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First historical marker commemorating Virginia Green Book site unveiled in Hampton

Four people are standing in front of a new historical marker in Virginia. The historical marker is gray and discusses the Bay Shore Hotel.
Laura Philion
Colita Fairfax (from right), Helen Phillips Pitts and others stand in front of a new historical marker commemorating Hampton’s Bay Shore Hotel. The marker, which was unveiled Thursday, is the first in Virginia connected to the Green Book, a guidebook for Black travelers.

Read the original story on WHRO's website.

Helen Phillips Pitts grew up visiting the beach at Bay Shore. But her memories aren’t all positive.

“Looking out there, where that white fence is — a wire fence going down into the water, which was supposed to keep the Black people on one side and the white people on the other side,” Phillips Pitts said.

She stood Thursday on the site of the old Bay Shore Hotel, near the beach where she used to swim with friends.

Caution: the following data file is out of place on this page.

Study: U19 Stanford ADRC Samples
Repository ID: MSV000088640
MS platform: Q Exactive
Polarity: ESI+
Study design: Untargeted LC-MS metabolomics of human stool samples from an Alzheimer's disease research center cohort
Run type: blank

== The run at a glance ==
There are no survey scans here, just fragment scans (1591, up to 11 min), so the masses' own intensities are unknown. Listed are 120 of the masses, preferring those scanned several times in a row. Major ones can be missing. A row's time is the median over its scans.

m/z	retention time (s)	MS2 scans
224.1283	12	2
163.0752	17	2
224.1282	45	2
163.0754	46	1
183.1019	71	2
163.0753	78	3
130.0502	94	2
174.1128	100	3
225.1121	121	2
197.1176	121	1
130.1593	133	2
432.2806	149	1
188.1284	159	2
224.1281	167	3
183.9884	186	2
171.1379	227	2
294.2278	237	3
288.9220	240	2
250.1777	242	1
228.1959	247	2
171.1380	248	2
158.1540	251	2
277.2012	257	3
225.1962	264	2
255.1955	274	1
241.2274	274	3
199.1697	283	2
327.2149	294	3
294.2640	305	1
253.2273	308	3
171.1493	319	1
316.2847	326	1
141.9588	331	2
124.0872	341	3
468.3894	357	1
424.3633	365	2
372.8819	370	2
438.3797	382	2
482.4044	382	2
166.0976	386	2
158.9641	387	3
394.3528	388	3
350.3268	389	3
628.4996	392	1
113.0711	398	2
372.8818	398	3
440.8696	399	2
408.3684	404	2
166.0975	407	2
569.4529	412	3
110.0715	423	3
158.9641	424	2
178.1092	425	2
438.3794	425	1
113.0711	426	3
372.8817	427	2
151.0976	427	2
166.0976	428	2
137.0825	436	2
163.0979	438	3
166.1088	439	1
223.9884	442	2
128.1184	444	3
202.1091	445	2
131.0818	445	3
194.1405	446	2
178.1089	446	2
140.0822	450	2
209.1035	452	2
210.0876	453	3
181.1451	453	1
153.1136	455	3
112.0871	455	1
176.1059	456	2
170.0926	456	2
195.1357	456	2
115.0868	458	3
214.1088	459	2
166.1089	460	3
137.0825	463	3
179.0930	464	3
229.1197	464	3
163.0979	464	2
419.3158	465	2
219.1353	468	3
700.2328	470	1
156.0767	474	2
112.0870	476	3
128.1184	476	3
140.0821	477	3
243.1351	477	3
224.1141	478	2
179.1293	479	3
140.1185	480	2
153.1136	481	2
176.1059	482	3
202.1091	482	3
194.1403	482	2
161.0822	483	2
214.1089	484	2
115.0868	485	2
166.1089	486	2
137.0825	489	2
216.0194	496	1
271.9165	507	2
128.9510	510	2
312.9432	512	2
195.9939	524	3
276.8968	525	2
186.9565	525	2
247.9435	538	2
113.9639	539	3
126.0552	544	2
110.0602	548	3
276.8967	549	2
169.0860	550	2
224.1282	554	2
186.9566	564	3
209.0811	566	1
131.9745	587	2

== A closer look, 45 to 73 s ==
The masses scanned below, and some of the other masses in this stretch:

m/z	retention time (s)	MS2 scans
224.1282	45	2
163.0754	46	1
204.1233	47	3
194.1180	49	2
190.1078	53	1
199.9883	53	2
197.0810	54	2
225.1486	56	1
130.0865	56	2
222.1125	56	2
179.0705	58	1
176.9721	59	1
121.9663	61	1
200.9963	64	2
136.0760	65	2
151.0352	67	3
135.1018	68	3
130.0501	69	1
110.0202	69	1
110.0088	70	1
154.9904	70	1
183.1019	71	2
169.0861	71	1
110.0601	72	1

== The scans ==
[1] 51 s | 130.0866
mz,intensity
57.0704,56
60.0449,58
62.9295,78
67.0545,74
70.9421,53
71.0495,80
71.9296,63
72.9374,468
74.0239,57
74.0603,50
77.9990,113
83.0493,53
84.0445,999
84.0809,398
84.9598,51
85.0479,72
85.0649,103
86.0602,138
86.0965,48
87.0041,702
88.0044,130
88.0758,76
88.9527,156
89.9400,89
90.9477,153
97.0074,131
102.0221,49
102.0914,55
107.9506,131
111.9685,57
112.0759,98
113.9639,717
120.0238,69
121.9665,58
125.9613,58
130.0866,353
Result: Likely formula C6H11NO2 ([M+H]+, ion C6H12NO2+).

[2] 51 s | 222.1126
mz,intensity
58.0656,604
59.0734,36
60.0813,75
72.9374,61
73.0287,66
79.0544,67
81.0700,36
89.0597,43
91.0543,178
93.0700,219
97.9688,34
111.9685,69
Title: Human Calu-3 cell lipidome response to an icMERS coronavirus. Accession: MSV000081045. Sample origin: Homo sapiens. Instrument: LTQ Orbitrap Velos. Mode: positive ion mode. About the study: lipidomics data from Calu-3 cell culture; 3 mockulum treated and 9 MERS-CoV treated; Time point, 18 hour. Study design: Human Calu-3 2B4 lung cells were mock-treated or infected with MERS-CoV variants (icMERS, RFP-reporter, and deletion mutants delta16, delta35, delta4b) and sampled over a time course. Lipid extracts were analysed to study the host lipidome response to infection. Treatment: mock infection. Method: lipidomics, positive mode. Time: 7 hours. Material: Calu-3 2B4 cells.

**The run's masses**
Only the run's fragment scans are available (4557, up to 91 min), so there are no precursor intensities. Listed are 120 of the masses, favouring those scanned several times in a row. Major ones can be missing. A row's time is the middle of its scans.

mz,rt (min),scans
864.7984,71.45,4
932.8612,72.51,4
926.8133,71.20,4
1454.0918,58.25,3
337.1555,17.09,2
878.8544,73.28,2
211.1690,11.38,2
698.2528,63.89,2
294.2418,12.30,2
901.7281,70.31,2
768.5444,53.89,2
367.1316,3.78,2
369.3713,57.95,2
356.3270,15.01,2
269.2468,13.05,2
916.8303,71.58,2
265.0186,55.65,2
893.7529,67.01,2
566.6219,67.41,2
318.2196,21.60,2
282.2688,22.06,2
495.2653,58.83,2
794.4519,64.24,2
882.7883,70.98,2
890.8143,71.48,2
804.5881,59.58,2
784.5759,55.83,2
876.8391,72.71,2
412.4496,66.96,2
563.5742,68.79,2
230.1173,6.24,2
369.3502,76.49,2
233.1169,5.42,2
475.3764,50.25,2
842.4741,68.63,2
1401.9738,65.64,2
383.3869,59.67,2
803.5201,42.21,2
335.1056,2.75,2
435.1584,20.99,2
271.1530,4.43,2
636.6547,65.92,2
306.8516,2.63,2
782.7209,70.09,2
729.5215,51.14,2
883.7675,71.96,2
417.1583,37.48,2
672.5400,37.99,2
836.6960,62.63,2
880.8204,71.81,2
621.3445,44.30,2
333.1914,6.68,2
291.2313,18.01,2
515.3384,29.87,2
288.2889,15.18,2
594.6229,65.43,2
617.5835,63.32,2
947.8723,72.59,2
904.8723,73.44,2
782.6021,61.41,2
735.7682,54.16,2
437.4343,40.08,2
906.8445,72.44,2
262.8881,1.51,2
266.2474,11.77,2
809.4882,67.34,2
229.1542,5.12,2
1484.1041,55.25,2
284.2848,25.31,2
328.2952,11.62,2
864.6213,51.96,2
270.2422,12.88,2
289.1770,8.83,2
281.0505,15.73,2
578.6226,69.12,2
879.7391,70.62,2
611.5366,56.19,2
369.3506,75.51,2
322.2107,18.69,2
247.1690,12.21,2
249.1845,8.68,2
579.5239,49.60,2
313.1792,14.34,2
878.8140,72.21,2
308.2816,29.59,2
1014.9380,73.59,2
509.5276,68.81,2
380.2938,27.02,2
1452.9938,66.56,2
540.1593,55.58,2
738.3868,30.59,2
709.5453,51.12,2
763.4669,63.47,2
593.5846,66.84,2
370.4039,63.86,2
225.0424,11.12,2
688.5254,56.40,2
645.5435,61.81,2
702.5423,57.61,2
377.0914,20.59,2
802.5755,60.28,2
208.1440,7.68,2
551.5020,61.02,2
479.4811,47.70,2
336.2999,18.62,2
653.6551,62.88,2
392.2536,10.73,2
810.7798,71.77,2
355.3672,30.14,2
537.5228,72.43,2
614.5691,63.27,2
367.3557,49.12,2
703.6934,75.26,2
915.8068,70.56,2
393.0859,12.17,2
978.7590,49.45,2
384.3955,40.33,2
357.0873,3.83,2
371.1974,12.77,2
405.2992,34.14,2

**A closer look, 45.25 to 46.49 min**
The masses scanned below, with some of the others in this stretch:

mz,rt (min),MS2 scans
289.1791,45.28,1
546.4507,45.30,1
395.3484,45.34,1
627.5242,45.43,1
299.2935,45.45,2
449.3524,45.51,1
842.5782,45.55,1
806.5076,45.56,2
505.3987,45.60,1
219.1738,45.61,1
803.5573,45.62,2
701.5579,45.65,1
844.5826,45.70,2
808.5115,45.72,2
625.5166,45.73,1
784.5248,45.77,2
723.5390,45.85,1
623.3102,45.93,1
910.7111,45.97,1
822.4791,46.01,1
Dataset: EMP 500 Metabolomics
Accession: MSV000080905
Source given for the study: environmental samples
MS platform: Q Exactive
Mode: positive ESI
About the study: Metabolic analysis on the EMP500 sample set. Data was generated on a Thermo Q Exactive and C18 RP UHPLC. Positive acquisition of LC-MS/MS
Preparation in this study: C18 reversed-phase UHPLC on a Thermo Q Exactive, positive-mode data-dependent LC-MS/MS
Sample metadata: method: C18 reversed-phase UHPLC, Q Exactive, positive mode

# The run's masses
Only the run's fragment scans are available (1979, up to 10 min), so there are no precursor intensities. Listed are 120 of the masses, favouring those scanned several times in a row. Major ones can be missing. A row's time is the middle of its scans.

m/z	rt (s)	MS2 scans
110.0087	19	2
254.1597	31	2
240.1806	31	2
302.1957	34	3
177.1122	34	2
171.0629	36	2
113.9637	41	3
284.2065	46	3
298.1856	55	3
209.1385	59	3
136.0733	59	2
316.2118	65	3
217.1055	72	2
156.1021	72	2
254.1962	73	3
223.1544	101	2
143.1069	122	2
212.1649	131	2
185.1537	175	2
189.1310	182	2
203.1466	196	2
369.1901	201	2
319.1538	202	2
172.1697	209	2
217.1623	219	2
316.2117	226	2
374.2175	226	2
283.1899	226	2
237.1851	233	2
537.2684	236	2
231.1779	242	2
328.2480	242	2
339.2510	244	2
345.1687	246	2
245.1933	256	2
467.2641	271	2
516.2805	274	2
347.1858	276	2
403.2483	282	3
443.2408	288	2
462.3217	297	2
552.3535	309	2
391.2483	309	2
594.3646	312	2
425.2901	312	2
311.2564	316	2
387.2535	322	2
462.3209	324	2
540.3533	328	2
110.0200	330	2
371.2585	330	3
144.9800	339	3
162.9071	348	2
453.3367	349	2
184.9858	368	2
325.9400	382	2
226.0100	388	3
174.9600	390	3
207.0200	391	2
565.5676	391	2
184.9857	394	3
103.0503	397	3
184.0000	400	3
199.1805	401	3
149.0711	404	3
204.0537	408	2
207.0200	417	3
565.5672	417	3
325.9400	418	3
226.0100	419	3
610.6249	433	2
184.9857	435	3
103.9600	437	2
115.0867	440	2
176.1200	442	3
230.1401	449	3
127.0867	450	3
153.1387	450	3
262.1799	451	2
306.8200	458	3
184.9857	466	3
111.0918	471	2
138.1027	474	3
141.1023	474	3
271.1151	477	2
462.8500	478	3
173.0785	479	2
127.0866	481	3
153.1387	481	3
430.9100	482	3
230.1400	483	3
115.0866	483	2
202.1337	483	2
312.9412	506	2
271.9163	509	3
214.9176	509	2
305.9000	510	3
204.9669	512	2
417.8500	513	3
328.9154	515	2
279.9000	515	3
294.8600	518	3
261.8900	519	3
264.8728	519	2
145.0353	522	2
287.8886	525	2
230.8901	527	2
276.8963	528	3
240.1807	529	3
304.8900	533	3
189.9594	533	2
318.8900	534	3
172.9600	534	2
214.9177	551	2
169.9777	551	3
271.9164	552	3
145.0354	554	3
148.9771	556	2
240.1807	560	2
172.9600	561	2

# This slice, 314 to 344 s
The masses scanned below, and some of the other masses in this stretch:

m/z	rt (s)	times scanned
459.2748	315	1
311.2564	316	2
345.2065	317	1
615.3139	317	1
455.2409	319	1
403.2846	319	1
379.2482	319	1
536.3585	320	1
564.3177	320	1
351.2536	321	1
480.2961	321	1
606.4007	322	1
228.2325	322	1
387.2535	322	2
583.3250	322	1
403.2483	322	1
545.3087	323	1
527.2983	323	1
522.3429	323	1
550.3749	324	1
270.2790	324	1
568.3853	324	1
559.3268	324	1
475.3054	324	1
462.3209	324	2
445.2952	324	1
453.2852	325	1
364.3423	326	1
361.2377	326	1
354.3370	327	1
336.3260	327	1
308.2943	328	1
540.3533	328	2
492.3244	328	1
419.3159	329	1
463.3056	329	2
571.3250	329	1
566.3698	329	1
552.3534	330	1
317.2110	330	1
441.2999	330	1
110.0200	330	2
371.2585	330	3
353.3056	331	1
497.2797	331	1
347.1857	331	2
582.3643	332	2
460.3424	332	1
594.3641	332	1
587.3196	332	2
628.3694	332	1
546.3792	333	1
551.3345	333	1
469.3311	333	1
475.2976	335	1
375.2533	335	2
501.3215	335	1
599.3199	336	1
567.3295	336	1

Next to that white fence is a new historical marker to commemorate Bay Shore’s meaning to the community. The hotel and beach were included in the Green Book, a travel guide for Black vacationers across the country. On the other side of that fence was Buckroe Beach, reserved for the city’s white residents. Investors in Bay Shore sought to give Hampton’s Black residents a similar vacation spot during segregation.

Officials said the Bay Shore marker is the first of many that will showcase more than 300 Green Book sites in the state.

Gov. Glenn Youngkin unveiled the marker alongside state delegates and city leaders.

“I do hope that Virginians and Americans, friends from around the world who are traveling, will stop ... at this marker, and they will fully take in what the Green Book meant and continues to mean,” Youngkin said.

Phillips Pitts’ grandfather was one of the original investors in the Bay Shore Hotel, which served Black visitors from 1898 to the 1970s.

Phillips Pitts spent all but three years of her life in Hampton. She’s in her 70s now, and though the hotel is long gone, she says the new marker means history won’t go unnoticed here.

“It’s about doggone time somebody realized that Bay Shore was important — and who it was important to,” she said.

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